JavaOne – Java Web Apps Vs Ruby on Rails: This Time With Tools

JavaOne – Java Web Apps Vs Ruby on Rails: This Time With Tools

A day ago I attended a presentation run by a couple of young Sun engineers entitled ‘Java Platform Web Applications Vs Ruby on Rails: This Time With Tools’. They were big fans of Rails, and set about examining two important questions:

  • Can you develop a JSF webapp as rapidly as a Rails one if you have the right tools?
  • Is the Ruby and Rails tooling sufficient?

By ‘tools’ they really meant NetBeans, but this was understandable given that they are Sun employees.

They gave a little demo of NetBeans generating the skeleton of a JSF web application, in a similar manner to how Rails can generate an application skeleton. And superficially speaking, the resultant directory tree certainly looked no worse than that generated by Rails.

The chief concession they made was that with the Java solution you need several frameworks, whereas with Rails you get a full stack. What they didn’t mention was that with Java, support for important things like migrations, fixtures and integration testing is missing. This is where I think that Rails still has an edge.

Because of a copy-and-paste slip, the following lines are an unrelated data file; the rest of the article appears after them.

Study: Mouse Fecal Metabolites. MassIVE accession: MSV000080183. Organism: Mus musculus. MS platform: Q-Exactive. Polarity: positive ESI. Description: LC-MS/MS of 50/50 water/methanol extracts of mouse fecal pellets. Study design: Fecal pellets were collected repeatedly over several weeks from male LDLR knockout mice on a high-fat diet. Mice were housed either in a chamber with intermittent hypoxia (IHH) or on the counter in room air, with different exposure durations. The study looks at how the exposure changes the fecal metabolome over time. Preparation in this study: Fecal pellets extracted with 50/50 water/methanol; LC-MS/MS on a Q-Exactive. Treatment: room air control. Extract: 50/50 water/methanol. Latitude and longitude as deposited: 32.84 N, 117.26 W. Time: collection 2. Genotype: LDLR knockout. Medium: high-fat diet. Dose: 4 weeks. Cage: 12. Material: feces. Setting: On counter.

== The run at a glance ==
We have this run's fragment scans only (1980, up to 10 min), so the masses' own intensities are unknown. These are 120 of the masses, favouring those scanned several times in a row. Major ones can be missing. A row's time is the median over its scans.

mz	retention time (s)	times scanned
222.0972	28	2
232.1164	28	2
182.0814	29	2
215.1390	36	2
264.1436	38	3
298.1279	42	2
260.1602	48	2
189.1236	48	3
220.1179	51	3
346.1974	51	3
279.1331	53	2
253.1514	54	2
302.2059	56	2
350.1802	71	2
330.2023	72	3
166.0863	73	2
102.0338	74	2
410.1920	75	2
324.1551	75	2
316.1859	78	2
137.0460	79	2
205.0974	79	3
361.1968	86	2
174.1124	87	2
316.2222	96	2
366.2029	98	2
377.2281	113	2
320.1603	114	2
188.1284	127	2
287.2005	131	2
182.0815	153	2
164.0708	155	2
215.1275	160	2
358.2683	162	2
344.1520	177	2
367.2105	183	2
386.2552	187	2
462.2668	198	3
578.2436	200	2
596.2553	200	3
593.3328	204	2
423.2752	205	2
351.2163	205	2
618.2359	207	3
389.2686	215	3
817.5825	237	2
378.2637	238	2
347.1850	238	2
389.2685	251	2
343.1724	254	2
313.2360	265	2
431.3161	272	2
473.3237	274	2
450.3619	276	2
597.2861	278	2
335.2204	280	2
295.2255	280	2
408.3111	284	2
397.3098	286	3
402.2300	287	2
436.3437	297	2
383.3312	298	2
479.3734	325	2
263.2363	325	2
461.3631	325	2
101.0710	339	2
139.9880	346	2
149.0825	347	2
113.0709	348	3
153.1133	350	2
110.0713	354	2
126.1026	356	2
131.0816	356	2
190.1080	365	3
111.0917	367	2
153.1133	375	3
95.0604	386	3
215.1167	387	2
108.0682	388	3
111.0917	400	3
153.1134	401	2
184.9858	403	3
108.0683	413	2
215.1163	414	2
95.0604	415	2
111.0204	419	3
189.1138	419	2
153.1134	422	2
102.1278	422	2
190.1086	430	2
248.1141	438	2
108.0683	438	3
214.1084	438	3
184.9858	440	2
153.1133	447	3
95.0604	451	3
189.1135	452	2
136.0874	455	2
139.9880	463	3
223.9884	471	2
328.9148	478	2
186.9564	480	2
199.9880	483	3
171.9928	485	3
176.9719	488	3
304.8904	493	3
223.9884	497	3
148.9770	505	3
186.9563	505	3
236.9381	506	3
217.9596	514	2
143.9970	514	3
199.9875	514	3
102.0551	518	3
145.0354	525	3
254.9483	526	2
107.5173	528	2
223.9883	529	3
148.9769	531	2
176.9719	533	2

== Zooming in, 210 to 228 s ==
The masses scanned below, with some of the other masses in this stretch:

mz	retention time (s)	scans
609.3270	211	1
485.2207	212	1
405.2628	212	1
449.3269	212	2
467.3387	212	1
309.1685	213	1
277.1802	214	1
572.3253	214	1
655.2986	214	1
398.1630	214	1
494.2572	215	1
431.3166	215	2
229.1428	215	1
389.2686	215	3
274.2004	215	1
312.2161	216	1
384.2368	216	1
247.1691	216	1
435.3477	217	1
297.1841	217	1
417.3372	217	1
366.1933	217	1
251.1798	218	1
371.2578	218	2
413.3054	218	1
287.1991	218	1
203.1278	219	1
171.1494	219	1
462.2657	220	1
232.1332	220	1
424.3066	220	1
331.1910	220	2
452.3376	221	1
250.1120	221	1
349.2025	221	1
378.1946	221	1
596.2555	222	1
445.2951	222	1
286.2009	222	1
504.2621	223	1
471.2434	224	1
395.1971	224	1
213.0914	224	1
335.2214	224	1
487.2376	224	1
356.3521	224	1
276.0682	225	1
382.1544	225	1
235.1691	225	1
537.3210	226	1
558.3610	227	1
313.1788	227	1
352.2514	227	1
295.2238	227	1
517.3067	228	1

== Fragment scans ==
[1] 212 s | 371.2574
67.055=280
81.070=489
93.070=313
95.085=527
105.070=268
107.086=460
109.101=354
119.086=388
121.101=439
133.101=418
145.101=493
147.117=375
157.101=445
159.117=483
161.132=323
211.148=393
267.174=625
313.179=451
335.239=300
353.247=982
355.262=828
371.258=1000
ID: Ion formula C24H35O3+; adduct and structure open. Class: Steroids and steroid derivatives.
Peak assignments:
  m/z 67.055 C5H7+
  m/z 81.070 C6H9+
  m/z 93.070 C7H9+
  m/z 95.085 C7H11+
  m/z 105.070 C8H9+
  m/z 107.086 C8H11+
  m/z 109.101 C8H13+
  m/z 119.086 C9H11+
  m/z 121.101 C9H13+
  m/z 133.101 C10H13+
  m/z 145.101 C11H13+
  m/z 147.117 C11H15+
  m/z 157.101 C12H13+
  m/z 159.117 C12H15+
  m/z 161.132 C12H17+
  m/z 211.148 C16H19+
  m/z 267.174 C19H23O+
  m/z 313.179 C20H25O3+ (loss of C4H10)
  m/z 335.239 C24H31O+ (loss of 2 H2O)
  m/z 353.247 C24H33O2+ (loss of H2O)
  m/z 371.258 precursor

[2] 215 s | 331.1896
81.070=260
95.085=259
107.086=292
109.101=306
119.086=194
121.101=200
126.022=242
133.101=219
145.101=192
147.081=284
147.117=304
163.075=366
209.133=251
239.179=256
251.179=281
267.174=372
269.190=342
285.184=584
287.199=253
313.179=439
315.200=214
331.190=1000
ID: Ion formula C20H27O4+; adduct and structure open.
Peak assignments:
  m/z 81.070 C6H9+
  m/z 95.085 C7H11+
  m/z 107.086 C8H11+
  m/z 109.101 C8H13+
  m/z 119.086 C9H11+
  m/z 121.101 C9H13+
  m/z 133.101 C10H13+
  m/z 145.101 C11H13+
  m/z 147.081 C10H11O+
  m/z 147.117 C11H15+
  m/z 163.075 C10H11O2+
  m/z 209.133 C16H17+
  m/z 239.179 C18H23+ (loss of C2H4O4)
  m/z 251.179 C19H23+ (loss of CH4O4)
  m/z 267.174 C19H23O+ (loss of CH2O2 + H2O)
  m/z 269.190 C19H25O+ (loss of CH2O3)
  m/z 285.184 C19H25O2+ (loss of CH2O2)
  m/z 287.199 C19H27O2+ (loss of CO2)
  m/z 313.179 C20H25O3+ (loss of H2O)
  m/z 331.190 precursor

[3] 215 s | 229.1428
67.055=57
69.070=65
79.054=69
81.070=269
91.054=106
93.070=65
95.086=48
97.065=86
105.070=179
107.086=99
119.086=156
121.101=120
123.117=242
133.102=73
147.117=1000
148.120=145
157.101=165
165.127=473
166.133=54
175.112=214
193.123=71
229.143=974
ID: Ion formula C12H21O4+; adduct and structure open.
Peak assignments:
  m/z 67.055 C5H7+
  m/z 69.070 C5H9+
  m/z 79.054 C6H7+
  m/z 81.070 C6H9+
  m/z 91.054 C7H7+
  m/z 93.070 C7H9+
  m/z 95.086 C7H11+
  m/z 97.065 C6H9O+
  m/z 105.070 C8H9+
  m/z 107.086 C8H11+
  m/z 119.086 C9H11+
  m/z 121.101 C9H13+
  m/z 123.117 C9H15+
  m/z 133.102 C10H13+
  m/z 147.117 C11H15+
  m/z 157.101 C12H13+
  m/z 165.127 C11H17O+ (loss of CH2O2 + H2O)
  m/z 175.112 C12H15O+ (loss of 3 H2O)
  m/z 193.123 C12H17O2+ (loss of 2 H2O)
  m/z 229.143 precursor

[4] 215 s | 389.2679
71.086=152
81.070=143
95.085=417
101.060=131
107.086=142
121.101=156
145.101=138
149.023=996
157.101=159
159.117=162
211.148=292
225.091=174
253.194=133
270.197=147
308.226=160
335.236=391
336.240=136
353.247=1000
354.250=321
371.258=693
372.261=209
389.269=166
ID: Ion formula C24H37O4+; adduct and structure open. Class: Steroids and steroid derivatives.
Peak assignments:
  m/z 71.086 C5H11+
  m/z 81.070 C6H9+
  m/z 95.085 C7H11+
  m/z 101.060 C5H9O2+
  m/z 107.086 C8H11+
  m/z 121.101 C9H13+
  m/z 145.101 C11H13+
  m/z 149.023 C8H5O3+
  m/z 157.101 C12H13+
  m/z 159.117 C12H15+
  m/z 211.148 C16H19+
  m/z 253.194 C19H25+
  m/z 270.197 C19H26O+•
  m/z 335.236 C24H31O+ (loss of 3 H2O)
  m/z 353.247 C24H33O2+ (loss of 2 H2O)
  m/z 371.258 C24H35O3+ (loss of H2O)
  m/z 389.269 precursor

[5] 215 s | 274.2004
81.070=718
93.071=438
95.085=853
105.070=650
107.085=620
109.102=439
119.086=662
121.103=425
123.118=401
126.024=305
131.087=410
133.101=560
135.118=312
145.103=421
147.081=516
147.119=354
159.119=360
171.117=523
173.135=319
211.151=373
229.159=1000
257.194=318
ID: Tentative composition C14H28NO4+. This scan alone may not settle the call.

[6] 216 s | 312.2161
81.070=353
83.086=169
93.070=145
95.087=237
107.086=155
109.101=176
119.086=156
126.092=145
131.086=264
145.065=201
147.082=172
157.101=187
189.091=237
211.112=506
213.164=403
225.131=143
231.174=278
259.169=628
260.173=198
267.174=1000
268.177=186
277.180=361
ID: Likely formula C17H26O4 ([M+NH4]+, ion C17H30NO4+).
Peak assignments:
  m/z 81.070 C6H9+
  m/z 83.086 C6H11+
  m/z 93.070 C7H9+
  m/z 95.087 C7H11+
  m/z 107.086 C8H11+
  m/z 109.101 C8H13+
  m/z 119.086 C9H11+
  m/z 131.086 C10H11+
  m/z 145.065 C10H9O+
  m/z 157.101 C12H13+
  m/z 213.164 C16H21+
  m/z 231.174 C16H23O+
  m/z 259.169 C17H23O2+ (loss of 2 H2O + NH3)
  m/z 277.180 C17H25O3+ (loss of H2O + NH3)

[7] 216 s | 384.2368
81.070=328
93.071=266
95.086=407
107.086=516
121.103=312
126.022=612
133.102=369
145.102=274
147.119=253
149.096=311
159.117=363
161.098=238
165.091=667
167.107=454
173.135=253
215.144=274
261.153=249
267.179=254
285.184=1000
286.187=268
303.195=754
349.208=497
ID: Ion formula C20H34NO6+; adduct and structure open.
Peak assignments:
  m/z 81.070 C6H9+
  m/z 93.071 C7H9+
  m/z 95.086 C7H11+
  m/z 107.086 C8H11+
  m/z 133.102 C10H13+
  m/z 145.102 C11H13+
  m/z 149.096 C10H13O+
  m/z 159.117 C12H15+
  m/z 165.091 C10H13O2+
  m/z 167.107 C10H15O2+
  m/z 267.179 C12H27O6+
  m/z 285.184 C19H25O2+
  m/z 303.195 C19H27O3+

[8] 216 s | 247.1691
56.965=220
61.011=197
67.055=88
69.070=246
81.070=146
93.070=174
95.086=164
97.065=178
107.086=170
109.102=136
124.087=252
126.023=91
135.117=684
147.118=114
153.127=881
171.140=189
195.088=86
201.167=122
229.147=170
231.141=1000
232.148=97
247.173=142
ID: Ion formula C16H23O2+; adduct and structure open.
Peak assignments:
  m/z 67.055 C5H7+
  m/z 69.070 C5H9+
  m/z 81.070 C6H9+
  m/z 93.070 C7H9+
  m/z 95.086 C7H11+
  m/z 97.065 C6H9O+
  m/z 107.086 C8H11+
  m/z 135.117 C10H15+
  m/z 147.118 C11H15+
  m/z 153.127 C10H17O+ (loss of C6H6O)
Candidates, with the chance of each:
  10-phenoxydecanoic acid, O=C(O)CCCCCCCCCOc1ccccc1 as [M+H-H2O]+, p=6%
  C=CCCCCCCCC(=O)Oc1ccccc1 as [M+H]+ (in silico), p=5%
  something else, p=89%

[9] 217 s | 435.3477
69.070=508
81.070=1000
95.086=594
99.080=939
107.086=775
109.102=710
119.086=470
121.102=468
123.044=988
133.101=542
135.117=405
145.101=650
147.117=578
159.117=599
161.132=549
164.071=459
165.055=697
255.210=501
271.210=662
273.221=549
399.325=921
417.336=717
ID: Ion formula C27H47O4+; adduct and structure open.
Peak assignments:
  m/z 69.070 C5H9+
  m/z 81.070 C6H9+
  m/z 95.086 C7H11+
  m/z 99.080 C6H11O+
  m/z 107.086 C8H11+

They ran the server from NetBeans, demonstrating that compilation and deployment of JSF apps is now down to around the 10 second mark, making development speed on par with Rails a possibility. They did admit, however, that memory problems and server restarts are still an issue.

With regards to the Ruby on Rails IDE support, I think that NetBeans has definitely advanced the state of things. I’ve already covered the NetBeans Ruby support, but the Rails support is also pretty cool, although it’s really just a wrapper for the Rails infrastucture.

We already know that Rails offers a great environment for rapidly getting a web application up and running. Whilst we acknowledge that Rails may well be subject to the 80/20 rule, frankly I wasn’t convinced that the NetBeans JSF support was helping get a new JSF project very far at all.

As a framework Rails still seems more potentially productive. Consequently the real benefit of NetBeans that I see is not that it can build a great JSF app for you, but that it provides great support for Ruby and Rails – which is already a great framework.

I'm a Senior Consultant at Shine Solutions.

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